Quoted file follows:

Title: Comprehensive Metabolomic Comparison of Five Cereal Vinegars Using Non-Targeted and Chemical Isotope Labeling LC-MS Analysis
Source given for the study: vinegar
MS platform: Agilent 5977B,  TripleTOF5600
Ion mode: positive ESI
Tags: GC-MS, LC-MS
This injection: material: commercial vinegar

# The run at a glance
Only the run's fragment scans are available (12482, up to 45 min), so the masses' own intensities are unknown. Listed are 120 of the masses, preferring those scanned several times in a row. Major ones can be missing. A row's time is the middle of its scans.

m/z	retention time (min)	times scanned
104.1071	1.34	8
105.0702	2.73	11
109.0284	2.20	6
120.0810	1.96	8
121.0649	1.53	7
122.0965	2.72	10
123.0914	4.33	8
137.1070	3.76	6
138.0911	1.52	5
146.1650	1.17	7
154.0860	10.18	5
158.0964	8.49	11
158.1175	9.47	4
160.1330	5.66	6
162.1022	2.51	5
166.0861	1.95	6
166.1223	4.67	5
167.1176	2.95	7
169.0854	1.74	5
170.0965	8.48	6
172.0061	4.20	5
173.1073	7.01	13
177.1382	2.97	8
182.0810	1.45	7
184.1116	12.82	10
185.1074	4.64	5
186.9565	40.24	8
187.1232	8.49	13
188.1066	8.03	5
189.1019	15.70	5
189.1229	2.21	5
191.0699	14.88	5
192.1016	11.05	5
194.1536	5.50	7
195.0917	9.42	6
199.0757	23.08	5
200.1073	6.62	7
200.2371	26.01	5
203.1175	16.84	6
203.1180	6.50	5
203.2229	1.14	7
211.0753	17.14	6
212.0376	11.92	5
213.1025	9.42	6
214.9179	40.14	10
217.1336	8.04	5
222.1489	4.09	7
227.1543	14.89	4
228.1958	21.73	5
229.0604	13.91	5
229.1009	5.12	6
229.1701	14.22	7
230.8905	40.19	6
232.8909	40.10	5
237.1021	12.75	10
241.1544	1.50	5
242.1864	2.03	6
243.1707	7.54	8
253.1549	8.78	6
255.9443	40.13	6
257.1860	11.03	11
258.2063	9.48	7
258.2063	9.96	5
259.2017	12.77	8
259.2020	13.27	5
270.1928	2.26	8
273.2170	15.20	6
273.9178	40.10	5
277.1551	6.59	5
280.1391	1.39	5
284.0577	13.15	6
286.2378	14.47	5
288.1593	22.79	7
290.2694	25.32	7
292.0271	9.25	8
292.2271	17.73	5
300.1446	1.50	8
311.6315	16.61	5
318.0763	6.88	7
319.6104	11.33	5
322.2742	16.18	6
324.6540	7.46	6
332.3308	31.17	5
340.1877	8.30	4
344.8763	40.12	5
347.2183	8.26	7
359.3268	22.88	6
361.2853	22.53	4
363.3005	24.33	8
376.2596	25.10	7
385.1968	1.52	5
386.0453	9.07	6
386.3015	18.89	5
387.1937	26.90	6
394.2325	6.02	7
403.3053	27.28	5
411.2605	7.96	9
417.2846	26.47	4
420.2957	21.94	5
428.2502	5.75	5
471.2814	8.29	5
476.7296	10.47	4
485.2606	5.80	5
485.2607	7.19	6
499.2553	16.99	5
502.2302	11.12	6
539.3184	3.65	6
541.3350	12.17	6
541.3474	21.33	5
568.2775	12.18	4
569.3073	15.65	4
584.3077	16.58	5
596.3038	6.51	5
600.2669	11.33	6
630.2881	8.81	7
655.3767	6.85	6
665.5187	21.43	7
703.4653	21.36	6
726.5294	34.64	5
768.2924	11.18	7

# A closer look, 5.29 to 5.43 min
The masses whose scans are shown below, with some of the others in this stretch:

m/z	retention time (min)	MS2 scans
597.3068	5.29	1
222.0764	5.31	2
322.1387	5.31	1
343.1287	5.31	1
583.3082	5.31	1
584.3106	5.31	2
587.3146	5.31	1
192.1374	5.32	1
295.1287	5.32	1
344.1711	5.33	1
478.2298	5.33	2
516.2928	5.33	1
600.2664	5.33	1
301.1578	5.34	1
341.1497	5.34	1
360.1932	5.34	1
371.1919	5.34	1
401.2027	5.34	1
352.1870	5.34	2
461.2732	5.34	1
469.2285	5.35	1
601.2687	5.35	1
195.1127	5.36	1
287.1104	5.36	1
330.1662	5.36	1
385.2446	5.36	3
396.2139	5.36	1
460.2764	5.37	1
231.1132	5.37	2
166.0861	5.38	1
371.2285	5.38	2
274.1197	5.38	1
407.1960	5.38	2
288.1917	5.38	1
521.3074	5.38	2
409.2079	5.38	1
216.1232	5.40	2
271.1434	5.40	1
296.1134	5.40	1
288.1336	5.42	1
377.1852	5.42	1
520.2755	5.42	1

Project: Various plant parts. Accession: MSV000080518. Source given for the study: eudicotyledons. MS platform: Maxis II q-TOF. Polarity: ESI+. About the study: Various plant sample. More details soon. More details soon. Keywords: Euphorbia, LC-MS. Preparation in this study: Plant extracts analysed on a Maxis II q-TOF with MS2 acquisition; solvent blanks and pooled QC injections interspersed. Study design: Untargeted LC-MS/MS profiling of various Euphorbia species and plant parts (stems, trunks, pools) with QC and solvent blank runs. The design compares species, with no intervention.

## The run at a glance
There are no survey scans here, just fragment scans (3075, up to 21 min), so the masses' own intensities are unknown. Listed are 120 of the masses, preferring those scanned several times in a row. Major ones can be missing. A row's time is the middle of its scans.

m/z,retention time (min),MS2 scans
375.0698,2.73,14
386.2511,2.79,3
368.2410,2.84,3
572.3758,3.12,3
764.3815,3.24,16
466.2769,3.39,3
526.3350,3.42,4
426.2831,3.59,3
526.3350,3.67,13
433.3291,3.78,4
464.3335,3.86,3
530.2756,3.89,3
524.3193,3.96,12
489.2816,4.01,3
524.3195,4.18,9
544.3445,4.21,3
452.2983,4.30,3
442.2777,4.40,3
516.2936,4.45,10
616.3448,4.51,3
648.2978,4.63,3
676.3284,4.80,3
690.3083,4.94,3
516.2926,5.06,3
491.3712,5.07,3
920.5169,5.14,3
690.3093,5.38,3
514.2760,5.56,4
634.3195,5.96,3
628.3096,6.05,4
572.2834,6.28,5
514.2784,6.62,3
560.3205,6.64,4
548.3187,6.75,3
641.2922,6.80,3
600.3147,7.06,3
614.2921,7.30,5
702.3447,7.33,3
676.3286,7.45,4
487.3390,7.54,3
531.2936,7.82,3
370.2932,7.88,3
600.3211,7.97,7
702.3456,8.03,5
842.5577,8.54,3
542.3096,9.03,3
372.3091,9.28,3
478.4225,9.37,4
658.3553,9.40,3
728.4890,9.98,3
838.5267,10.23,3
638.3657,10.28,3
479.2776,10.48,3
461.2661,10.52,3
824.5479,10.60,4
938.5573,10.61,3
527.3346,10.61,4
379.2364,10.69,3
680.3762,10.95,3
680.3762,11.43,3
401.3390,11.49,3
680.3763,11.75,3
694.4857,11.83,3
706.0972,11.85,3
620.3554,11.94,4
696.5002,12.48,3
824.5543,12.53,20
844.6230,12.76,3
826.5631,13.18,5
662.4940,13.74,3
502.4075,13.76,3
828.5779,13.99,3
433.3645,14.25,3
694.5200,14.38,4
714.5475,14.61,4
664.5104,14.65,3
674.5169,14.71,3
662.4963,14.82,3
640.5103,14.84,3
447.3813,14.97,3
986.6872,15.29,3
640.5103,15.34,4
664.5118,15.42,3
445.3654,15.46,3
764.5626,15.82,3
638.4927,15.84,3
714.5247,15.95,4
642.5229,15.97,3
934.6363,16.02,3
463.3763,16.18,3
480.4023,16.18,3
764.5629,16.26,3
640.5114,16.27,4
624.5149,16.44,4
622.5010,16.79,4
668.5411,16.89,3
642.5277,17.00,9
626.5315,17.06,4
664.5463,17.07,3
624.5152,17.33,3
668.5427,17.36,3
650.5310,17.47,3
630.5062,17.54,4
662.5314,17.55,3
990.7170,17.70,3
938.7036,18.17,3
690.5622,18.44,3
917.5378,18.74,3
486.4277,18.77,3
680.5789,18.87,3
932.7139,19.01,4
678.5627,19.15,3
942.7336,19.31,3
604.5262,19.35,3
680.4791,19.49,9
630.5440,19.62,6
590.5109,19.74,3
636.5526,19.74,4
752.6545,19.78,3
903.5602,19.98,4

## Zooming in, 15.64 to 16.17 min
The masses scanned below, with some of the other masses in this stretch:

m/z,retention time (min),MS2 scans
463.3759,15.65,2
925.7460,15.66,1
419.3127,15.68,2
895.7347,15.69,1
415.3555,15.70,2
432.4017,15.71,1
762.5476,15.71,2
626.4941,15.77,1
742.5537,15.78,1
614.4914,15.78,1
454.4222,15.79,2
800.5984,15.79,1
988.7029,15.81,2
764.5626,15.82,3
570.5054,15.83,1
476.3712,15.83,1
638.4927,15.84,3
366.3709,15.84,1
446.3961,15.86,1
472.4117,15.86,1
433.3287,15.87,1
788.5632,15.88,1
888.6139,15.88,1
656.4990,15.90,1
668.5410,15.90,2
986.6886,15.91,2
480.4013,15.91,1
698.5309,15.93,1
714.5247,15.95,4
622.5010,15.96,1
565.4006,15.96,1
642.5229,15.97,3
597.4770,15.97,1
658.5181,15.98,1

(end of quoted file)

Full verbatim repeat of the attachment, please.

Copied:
Title: Comprehensive Metabolomic Comparison of Five Cereal Vinegars Using Non-Targeted and Chemical Isotope Labeling LC-MS Analysis
Source given for the study: vinegar
MS platform: Agilent 5977B,  TripleTOF5600
Ion mode: positive ESI
Tags: GC-MS, LC-MS
This injection: material: commercial vinegar

# The run at a glance
Only the run's fragment scans are available (12482, up to 45 min), so the masses' own intensities are unknown. Listed are 120 of the masses, preferring those scanned several times in a row. Major ones can be missing. A row's time is the middle of its scans.

m/z	retention time (min)	times scanned
104.1071	1.34	8
105.0702	2.73	11
109.0284	2.20	6
120.0810	1.96	8
121.0649	1.53	7
122.0965	2.72	10
123.0914	4.33	8
137.1070	3.76	6
138.0911	1.52	5
146.1650	1.17	7
154.0860	10.18	5
158.0964	8.49	11
158.1175	9.47	4
160.1330	5.66	6
162.1022	2.51	5
166.0861	1.95	6
166.1223	4.67	5
167.1176	2.95	7
169.0854	1.74	5
170.0965	8.48	6
172.0061	4.20	5
173.1073	7.01	13
177.1382	2.97	8
182.0810	1.45	7
184.1116	12.82	10
185.1074	4.64	5
186.9565	40.24	8
187.1232	8.49	13
188.1066	8.03	5
189.1019	15.70	5
189.1229	2.21	5
191.0699	14.88	5
192.1016	11.05	5
194.1536	5.50	7
195.0917	9.42	6
199.0757	23.08	5
200.1073	6.62	7
200.2371	26.01	5
203.1175	16.84	6
203.1180	6.50	5
203.2229	1.14	7
211.0753	17.14	6
212.0376	11.92	5
213.1025	9.42	6
214.9179	40.14	10
217.1336	8.04	5
222.1489	4.09	7
227.1543	14.89	4
228.1958	21.73	5
229.0604	13.91	5
229.1009	5.12	6
229.1701	14.22	7
230.8905	40.19	6
232.8909	40.10	5
237.1021	12.75	10
241.1544	1.50	5
242.1864	2.03	6
243.1707	7.54	8
253.1549	8.78	6
255.9443	40.13	6
257.1860	11.03	11
258.2063	9.48	7
258.2063	9.96	5
259.2017	12.77	8
259.2020	13.27	5
270.1928	2.26	8
273.2170	15.20	6
273.9178	40.10	5
277.1551	6.59	5
280.1391	1.39	5
284.0577	13.15	6
286.2378	14.47	5
288.1593	22.79	7
290.2694	25.32	7
292.0271	9.25	8
292.2271	17.73	5
300.1446	1.50	8
311.6315	16.61	5
318.0763	6.88	7
319.6104	11.33	5
322.2742	16.18	6
324.6540	7.46	6
332.3308	31.17	5
340.1877	8.30	4
344.8763	40.12	5
347.2183	8.26	7
359.3268	22.88	6
361.2853	22.53	4
363.3005	24.33	8
376.2596	25.10	7
385.1968	1.52	5
386.0453	9.07	6
386.3015	18.89	5
387.1937	26.90	6
394.2325	6.02	7
403.3053	27.28	5
411.2605	7.96	9
417.2846	26.47	4
420.2957	21.94	5
428.2502	5.75	5
471.2814	8.29	5
476.7296	10.47	4
485.2606	5.80	5
485.2607	7.19	6
499.2553	16.99	5
502.2302	11.12	6
539.3184	3.65	6
541.3350	12.17	6
541.3474	21.33	5
568.2775	12.18	4
569.3073	15.65	4
584.3077	16.58	5
596.3038	6.51	5
600.2669	11.33	6
630.2881	8.81	7
655.3767	6.85	6
665.5187	21.43	7
703.4653	21.36	6
726.5294	34.64	5
768.2924	11.18	7

# A closer look, 5.29 to 5.43 min
The masses whose scans are shown below, with some of the others in this stretch:

m/z	retention time (min)	MS2 scans
597.3068	5.29	1
222.0764	5.31	2
322.1387	5.31	1
343.1287	5.31	1
583.3082	5.31	1
584.3106	5.31	2
587.3146	5.31	1
192.1374	5.32	1
295.1287	5.32	1
344.1711	5.33	1
478.2298	5.33	2
516.2928	5.33	1
600.2664	5.33	1
301.1578	5.34	1
341.1497	5.34	1
360.1932	5.34	1
371.1919	5.34	1
401.2027	5.34	1
352.1870	5.34	2
461.2732	5.34	1
469.2285	5.35	1
601.2687	5.35	1
195.1127	5.36	1
287.1104	5.36	1
330.1662	5.36	1
385.2446	5.36	3
396.2139	5.36	1
460.2764	5.37	1
231.1132	5.37	2
166.0861	5.38	1
371.2285	5.38	2
274.1197	5.38	1
407.1960	5.38	2
288.1917	5.38	1
521.3074	5.38	2
409.2079	5.38	1
216.1232	5.40	2
271.1434	5.40	1
296.1134	5.40	1
288.1336	5.42	1
377.1852	5.42	1
520.2755	5.42	1

Project: Various plant parts. Accession: MSV000080518. Source given for the study: eudicotyledons. MS platform: Maxis II q-TOF. Polarity: ESI+. About the study: Various plant sample. More details soon. More details soon. Keywords: Euphorbia, LC-MS. Preparation in this study: Plant extracts analysed on a Maxis II q-TOF with MS2 acquisition; solvent blanks and pooled QC injections interspersed. Study design: Untargeted LC-MS/MS profiling of various Euphorbia species and plant parts (stems, trunks, pools) with QC and solvent blank runs. The design compares species, with no intervention.

## The run at a glance
There are no survey scans here, just fragment scans (3075, up to 21 min), so the masses' own intensities are unknown. Listed are 120 of the masses, preferring those scanned several times in a row. Major ones can be missing. A row's time is the middle of its scans.

m/z,retention time (min),MS2 scans
375.0698,2.73,14
386.2511,2.79,3
368.2410,2.84,3
572.3758,3.12,3
764.3815,3.24,16
466.2769,3.39,3
526.3350,3.42,4
426.2831,3.59,3
526.3350,3.67,13
433.3291,3.78,4
464.3335,3.86,3
530.2756,3.89,3
524.3193,3.96,12
489.2816,4.01,3
524.3195,4.18,9
544.3445,4.21,3
452.2983,4.30,3
442.2777,4.40,3
516.2936,4.45,10
616.3448,4.51,3
648.2978,4.63,3
676.3284,4.80,3
690.3083,4.94,3
516.2926,5.06,3
491.3712,5.07,3
920.5169,5.14,3
690.3093,5.38,3
514.2760,5.56,4
634.3195,5.96,3
628.3096,6.05,4
572.2834,6.28,5
514.2784,6.62,3
560.3205,6.64,4
548.3187,6.75,3
641.2922,6.80,3
600.3147,7.06,3
614.2921,7.30,5
702.3447,7.33,3
676.3286,7.45,4
487.3390,7.54,3
531.2936,7.82,3
370.2932,7.88,3
600.3211,7.97,7
702.3456,8.03,5
842.5577,8.54,3
542.3096,9.03,3
372.3091,9.28,3
478.4225,9.37,4
658.3553,9.40,3
728.4890,9.98,3
838.5267,10.23,3
638.3657,10.28,3
479.2776,10.48,3
461.2661,10.52,3
824.5479,10.60,4
938.5573,10.61,3
527.3346,10.61,4
379.2364,10.69,3
680.3762,10.95,3
680.3762,11.43,3
401.3390,11.49,3
680.3763,11.75,3
694.4857,11.83,3
706.0972,11.85,3
620.3554,11.94,4
696.5002,12.48,3
824.5543,12.53,20
844.6230,12.76,3
826.5631,13.18,5
662.4940,13.74,3
502.4075,13.76,3
828.5779,13.99,3
433.3645,14.25,3
694.5200,14.38,4
714.5475,14.61,4
664.5104,14.65,3
674.5169,14.71,3
662.4963,14.82,3
640.5103,14.84,3
447.3813,14.97,3
986.6872,15.29,3
640.5103,15.34,4
664.5118,15.42,3
445.3654,15.46,3
764.5626,15.82,3
638.4927,15.84,3
714.5247,15.95,4
642.5229,15.97,3
934.6363,16.02,3
463.3763,16.18,3
480.4023,16.18,3
764.5629,16.26,3
640.5114,16.27,4
624.5149,16.44,4
622.5010,16.79,4
668.5411,16.89,3
642.5277,17.00,9
626.5315,17.06,4
664.5463,17.07,3
624.5152,17.33,3
668.5427,17.36,3
650.5310,17.47,3
630.5062,17.54,4
662.5314,17.55,3
990.7170,17.70,3
938.7036,18.17,3
690.5622,18.44,3
917.5378,18.74,3
486.4277,18.77,3
680.5789,18.87,3
932.7139,19.01,4
678.5627,19.15,3
942.7336,19.31,3
604.5262,19.35,3
680.4791,19.49,9
630.5440,19.62,6
590.5109,19.74,3
636.5526,19.74,4
752.6545,19.78,3
903.5602,19.98,4

## Zooming in, 15.64 to 16.17 min
The masses scanned below, with some of the other masses in this stretch:

m/z,retention time (min),MS2 scans
463.3759,15.65,2
925.7460,15.66,1
419.3127,15.68,2
895.7347,15.69,1
415.3555,15.70,2
432.4017,15.71,1
762.5476,15.71,2
626.4941,15.77,1
742.5537,15.78,1
614.4914,15.78,1
454.4222,15.79,2
800.5984,15.79,1
988.7029,15.81,2
764.5626,15.82,3
570.5054,15.83,1
476.3712,15.83,1
638.4927,15.84,3
366.3709,15.84,1
446.3961,15.86,1
472.4117,15.86,1
433.3287,15.87,1
788.5632,15.88,1
888.6139,15.88,1
656.4990,15.90,1
668.5410,15.90,2
986.6886,15.91,2
480.4013,15.91,1
698.5309,15.93,1
714.5247,15.95,4
622.5010,15.96,1
565.4006,15.96,1
642.5229,15.97,3
597.4770,15.97,1
658.5181,15.98,1